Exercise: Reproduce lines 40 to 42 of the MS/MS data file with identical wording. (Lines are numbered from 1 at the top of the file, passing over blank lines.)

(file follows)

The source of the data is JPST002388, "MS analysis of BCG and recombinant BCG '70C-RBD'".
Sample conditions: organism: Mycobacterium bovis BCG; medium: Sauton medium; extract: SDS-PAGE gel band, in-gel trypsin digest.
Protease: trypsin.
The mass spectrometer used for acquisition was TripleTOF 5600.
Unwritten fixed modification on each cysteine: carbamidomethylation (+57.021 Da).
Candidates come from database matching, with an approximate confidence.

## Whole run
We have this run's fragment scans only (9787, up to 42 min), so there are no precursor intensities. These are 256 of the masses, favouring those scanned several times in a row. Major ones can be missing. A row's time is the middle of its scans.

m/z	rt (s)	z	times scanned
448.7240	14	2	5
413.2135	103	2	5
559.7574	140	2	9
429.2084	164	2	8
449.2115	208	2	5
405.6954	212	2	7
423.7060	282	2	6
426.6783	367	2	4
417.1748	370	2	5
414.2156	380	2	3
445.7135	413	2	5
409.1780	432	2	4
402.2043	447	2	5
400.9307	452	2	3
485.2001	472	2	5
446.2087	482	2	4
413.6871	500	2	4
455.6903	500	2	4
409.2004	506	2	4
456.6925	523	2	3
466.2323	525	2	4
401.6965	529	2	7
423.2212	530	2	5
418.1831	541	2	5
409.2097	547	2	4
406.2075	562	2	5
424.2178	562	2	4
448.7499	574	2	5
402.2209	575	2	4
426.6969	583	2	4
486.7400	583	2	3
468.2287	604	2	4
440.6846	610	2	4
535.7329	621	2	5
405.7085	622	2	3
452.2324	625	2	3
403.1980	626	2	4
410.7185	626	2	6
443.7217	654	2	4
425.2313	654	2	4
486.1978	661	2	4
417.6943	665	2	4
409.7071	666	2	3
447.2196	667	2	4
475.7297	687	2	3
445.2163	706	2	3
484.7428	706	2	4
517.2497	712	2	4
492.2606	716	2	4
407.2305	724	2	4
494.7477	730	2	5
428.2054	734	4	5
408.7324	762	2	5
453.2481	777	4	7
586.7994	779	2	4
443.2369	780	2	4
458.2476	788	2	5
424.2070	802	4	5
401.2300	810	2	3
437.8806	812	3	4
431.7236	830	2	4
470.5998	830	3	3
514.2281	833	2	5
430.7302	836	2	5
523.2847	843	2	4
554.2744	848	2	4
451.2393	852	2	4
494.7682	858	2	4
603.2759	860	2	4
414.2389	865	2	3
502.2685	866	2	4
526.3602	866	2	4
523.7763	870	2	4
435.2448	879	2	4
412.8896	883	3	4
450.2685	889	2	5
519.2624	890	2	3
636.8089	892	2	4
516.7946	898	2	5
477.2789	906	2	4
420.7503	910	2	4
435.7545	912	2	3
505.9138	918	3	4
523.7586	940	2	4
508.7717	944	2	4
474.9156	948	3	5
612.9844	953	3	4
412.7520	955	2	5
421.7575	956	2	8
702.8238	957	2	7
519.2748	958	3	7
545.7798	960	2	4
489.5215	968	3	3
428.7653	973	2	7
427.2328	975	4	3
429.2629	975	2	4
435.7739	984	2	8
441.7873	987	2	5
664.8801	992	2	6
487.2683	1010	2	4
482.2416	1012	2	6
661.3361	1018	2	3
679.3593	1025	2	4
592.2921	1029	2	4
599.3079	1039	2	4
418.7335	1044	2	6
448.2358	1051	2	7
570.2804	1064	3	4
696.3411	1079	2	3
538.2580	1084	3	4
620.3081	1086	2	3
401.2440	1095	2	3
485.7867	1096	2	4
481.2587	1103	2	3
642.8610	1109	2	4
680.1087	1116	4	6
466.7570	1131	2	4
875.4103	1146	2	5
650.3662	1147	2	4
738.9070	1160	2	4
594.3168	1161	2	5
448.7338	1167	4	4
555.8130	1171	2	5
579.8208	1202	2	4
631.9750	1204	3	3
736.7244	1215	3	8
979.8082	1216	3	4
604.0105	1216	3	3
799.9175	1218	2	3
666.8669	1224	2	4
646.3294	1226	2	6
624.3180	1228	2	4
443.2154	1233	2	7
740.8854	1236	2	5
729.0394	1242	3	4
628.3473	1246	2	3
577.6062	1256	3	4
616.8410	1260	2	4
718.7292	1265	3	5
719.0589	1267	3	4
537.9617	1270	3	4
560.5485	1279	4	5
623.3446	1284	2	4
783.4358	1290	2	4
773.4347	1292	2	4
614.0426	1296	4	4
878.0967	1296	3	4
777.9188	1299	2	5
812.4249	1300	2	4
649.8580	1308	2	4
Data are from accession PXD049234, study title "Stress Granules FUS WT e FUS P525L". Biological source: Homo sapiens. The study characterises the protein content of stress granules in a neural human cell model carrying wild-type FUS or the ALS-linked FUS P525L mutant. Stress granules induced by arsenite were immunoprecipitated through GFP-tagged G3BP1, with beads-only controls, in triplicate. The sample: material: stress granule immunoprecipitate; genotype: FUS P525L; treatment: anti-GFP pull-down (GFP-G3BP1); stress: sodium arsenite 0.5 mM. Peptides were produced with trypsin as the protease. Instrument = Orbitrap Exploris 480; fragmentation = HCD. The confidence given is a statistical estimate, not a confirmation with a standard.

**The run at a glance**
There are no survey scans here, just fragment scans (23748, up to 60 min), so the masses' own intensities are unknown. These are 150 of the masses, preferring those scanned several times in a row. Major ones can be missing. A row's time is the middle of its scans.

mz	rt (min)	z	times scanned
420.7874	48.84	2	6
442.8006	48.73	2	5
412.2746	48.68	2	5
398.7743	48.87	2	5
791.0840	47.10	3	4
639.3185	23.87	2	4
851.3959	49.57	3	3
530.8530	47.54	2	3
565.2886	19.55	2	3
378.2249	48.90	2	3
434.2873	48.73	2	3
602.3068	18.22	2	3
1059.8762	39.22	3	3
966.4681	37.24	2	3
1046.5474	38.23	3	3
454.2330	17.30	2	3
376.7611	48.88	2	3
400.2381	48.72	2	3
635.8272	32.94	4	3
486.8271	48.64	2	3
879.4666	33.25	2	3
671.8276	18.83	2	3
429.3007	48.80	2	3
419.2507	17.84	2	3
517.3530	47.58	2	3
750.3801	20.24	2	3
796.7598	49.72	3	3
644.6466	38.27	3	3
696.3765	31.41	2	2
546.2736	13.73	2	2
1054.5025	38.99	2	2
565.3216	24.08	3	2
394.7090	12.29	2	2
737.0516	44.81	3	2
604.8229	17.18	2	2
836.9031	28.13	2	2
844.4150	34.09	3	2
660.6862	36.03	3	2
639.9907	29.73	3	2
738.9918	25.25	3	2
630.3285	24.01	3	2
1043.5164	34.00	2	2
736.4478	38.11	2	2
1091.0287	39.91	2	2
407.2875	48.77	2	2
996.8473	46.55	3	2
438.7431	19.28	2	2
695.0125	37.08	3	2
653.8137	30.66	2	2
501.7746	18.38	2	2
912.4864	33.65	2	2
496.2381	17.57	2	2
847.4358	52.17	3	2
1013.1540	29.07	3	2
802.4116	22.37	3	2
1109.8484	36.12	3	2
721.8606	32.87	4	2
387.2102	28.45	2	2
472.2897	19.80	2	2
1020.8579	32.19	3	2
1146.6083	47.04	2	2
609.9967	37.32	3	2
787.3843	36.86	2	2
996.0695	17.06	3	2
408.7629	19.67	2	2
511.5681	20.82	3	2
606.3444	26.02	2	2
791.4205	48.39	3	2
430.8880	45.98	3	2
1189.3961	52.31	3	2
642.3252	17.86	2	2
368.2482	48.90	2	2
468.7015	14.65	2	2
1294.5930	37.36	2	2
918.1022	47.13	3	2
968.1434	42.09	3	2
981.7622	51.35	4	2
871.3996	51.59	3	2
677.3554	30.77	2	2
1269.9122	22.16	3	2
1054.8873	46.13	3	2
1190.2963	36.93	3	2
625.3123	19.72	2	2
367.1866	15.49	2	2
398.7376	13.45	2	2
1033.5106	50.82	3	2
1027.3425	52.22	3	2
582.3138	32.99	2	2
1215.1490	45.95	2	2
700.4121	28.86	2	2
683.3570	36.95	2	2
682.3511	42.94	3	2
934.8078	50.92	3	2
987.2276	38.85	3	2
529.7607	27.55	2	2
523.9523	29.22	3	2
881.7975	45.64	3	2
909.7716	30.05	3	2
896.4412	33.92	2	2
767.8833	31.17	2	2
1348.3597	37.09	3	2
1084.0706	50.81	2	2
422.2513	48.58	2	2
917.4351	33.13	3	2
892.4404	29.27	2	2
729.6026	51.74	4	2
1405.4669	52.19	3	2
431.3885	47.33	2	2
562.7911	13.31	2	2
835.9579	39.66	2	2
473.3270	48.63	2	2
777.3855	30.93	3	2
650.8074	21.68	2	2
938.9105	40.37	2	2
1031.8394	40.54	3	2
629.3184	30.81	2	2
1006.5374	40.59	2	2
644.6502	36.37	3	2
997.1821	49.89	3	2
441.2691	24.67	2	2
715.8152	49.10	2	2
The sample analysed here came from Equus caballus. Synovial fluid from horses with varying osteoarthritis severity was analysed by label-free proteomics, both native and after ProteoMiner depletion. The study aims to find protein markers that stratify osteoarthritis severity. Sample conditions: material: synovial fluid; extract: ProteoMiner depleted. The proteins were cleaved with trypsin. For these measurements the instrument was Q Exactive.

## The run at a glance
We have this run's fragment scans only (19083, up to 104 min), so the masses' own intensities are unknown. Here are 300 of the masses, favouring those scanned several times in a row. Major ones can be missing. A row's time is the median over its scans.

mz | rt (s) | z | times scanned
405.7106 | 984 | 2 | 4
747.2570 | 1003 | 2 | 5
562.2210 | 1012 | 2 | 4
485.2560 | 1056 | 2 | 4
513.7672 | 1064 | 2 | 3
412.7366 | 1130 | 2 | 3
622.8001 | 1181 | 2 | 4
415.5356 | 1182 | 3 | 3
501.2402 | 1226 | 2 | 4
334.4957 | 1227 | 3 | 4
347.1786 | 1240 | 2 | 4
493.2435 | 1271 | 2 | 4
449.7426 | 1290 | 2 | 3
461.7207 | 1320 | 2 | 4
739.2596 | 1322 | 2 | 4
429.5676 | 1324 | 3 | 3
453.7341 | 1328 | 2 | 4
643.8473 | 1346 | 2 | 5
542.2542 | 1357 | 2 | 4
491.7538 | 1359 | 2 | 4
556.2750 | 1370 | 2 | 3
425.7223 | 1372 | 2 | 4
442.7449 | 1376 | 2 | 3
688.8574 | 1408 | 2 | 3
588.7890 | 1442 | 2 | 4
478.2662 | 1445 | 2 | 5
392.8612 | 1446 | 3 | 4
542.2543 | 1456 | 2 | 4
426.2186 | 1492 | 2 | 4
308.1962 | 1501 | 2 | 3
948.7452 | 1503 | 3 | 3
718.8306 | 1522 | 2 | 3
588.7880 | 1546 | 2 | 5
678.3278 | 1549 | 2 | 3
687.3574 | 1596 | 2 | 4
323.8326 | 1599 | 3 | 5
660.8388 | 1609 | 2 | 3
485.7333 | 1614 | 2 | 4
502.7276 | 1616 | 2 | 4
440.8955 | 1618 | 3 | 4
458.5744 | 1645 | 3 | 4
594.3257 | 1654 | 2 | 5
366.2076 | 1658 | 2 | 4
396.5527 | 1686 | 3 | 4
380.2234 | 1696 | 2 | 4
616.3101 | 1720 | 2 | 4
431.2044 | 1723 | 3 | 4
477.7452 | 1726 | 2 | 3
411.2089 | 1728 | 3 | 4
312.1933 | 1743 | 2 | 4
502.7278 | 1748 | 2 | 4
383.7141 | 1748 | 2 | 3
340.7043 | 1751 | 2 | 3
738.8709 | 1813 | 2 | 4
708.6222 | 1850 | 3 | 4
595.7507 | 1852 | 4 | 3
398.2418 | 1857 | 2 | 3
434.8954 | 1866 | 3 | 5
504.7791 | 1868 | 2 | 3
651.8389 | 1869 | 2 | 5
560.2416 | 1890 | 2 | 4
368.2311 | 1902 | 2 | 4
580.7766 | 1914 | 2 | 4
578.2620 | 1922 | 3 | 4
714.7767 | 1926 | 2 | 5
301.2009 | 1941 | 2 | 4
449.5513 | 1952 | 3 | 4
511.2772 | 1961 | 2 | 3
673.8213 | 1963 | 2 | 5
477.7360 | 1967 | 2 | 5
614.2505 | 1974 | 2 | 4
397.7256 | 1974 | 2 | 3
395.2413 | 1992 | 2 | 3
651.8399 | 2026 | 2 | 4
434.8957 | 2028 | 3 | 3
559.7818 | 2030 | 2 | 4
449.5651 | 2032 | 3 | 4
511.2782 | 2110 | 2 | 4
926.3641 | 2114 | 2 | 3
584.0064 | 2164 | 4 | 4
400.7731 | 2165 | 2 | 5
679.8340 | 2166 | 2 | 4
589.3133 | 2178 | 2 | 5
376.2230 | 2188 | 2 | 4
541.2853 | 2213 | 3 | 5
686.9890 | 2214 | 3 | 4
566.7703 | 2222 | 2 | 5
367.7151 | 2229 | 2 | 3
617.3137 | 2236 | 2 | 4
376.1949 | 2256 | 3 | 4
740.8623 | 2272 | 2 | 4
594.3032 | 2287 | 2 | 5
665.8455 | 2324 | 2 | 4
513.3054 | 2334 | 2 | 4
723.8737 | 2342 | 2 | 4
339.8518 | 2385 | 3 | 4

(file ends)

486.7400	583	2	3
468.2287	604	2	4
440.6846	610	2	4